"Had we chosen 115, it uses three times as much storage and there is no way we would have been able to do the laptop workflow, with the whole movie at Michael's [fingertips]."
And Bay really took to the laptop. "Michael's time was taken up with shooting because of the timeframes, so being able to have a laptop for him to review cuts on and give notes was a lot faster than what we would normally do."
Wimmer couldn't imagine doing this film on another platform. "If you tried to do a robot movie on [a] competing platform, it would last about two seconds before Michael Bay just exploded. It would not work in that cutting room at all."

BIG SHOTS

"One of the biggest challenges was, we had two big scenes completely in IMAX," says Wimmer. "You are trying to cut these scenes that you know are going to be 50 feet tall. You have to imagine how the scenes are going to go and try to guess what Michael wants, because you are sort of on your own starting out. Theses IMAX  scenes were tough because you know things are going to be bigger, and you don't know how it's all going to work out on a screen that large."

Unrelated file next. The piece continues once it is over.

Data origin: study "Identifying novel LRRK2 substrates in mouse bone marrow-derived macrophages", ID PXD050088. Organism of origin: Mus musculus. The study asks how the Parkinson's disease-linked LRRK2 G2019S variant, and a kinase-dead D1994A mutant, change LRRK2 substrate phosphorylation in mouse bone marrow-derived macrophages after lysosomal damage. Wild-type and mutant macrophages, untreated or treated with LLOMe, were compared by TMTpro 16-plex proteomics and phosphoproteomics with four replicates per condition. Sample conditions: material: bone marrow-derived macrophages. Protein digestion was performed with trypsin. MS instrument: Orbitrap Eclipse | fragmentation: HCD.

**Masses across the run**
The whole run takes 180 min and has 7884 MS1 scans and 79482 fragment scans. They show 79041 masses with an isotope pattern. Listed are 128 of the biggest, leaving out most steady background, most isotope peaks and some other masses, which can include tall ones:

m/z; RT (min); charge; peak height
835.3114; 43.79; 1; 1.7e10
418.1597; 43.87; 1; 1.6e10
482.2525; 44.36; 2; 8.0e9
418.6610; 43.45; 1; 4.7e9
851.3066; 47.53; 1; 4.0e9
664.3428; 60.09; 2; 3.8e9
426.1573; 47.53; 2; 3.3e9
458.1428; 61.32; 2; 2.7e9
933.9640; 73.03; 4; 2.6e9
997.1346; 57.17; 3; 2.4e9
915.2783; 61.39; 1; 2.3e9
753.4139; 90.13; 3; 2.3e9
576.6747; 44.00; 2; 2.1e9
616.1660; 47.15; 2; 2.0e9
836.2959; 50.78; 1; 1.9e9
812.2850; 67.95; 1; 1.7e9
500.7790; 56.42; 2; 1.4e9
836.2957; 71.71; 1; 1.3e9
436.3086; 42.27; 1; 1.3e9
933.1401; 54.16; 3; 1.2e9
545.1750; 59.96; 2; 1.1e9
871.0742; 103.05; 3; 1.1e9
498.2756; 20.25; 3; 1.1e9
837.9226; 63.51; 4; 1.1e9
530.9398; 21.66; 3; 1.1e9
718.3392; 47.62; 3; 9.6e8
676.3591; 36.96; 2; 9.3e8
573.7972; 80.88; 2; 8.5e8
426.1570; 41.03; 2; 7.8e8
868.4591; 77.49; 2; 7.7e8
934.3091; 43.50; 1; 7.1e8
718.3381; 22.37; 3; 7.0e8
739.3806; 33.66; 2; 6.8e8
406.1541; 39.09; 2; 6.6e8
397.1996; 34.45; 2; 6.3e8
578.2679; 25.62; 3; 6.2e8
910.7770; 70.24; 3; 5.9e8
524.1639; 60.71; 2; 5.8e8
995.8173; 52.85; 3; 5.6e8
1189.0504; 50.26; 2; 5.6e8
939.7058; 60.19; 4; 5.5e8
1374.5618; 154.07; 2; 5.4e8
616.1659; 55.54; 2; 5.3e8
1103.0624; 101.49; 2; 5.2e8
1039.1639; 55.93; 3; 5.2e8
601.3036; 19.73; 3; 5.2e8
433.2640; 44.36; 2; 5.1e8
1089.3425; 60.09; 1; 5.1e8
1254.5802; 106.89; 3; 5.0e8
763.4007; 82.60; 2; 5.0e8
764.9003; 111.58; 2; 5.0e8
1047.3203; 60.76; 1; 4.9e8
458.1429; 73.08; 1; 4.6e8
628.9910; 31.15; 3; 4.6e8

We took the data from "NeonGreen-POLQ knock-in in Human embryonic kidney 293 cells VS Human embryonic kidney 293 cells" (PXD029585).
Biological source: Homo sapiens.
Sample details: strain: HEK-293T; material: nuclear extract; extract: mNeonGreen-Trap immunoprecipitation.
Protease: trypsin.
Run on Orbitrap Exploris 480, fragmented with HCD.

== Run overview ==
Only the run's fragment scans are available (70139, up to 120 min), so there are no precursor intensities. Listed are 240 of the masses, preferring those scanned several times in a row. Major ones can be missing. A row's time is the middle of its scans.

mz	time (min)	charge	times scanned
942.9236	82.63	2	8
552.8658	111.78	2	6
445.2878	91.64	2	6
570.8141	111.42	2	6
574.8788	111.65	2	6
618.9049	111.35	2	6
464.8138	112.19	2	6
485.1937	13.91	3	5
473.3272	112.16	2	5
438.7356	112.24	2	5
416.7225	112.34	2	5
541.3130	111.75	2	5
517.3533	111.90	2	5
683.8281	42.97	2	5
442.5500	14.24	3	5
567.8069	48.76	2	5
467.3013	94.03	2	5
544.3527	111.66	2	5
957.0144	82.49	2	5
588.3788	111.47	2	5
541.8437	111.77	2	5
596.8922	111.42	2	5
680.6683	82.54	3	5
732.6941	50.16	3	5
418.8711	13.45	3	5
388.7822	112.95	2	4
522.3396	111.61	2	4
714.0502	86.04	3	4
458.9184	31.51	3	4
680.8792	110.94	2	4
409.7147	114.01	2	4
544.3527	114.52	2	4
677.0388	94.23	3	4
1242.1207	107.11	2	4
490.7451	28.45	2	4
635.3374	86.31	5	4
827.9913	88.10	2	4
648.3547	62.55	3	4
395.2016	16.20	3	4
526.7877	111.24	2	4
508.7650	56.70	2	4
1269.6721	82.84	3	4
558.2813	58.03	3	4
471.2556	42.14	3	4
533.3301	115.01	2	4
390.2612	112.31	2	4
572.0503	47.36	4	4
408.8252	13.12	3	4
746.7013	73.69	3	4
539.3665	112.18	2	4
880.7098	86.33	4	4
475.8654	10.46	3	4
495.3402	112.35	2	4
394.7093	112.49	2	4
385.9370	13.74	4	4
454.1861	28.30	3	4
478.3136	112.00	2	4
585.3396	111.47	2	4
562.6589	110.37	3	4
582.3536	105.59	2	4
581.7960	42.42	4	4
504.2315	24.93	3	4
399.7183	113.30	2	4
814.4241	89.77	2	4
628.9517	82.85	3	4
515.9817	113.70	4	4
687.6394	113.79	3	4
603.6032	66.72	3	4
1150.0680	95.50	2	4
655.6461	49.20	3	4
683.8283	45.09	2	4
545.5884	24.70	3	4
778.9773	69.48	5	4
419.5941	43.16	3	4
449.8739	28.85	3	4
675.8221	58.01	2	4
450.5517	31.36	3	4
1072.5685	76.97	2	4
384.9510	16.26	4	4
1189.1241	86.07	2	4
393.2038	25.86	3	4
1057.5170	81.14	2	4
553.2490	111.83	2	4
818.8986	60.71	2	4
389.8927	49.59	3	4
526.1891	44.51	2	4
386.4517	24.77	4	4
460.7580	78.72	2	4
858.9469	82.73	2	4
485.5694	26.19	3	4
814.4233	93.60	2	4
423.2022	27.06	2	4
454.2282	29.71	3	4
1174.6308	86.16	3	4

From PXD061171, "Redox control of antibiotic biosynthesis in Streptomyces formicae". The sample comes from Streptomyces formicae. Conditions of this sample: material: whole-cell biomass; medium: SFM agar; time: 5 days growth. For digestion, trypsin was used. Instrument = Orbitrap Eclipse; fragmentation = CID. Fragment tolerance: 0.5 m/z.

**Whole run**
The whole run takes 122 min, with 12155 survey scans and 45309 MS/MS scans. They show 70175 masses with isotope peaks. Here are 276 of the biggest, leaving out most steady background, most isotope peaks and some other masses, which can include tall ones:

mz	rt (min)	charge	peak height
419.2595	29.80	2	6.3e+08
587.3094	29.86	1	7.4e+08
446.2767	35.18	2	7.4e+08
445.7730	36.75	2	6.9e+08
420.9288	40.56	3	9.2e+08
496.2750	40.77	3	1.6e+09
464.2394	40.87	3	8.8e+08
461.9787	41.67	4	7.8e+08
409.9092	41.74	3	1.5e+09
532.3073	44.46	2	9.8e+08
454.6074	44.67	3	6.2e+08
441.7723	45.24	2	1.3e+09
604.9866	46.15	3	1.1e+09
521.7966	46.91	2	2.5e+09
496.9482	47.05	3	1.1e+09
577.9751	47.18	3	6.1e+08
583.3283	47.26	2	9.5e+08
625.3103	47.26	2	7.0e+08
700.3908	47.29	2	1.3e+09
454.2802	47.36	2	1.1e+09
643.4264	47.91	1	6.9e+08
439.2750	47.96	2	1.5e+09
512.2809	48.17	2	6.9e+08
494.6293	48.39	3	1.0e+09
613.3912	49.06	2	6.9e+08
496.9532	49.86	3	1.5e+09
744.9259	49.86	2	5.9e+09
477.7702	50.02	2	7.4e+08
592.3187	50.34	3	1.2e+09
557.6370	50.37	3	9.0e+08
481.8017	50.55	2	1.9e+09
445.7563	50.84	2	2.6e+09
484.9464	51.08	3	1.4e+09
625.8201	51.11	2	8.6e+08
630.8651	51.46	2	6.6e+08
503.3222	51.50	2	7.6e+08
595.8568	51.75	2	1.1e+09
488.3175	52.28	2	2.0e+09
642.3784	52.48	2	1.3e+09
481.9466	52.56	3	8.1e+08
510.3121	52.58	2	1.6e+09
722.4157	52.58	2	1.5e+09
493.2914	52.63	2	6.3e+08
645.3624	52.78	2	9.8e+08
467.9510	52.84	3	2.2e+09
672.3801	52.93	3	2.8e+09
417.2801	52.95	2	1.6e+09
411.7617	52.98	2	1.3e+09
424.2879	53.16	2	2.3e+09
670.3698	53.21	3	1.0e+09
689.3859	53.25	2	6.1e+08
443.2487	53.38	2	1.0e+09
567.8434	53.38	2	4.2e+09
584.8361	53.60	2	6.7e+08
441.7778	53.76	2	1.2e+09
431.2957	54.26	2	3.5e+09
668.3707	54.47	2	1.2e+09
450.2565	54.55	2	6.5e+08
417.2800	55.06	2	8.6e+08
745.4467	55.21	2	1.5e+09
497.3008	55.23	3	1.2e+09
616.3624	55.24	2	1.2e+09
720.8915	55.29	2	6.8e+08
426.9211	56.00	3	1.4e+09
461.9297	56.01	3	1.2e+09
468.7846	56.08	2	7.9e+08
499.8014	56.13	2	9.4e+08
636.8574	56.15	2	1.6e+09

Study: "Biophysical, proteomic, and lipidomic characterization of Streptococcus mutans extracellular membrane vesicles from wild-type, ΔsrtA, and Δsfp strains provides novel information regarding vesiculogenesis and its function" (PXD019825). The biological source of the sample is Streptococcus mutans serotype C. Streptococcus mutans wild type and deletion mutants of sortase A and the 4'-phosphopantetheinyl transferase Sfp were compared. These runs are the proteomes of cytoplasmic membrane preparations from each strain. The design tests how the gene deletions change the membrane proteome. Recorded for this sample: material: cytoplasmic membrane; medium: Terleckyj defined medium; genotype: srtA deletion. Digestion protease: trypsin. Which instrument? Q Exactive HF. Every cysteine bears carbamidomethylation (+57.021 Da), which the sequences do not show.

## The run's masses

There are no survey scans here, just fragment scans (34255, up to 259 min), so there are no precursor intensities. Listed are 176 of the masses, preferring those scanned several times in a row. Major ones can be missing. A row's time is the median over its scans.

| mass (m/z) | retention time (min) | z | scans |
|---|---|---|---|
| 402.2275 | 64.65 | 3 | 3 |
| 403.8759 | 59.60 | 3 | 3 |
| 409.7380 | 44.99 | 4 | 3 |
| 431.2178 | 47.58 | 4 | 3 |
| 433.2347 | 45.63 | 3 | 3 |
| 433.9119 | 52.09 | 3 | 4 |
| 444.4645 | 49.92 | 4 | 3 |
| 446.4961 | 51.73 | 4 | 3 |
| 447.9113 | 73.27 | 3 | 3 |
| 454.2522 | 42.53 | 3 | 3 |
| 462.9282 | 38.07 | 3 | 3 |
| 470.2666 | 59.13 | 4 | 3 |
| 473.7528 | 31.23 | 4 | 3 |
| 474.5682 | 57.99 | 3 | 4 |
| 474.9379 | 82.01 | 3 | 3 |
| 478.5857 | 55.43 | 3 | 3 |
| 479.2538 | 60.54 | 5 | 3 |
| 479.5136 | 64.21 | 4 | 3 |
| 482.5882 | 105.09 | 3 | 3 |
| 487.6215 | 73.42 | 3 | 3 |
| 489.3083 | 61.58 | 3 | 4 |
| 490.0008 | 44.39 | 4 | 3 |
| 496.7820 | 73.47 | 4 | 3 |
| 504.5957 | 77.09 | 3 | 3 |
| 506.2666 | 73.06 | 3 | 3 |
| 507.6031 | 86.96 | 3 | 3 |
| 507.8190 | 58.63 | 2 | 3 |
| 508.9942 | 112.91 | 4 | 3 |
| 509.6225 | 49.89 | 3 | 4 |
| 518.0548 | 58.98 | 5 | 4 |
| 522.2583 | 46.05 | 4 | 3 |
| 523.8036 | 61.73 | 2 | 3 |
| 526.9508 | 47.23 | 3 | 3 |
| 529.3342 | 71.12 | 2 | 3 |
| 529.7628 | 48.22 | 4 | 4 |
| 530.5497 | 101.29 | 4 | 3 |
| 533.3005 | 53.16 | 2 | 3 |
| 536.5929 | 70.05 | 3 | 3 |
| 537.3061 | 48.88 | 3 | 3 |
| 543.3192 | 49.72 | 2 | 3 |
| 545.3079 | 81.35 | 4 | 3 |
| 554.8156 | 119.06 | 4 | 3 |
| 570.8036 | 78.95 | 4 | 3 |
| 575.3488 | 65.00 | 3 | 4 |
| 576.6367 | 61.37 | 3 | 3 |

One of the IMAX scenes was the forest fight, which has Optimus Prime battling a bunch of Decepticons; the other featured  the Devastator Decepticon.
All in all, the experience was a good one for Wimmer and the editors, although they wouldn't have minded just a little more time. "I think some would have liked to have had another month," he laughs. "We felt like we were just a little bit behind because of the size of this film, the amount of work to be done, but it always seems to get done on time no matter what."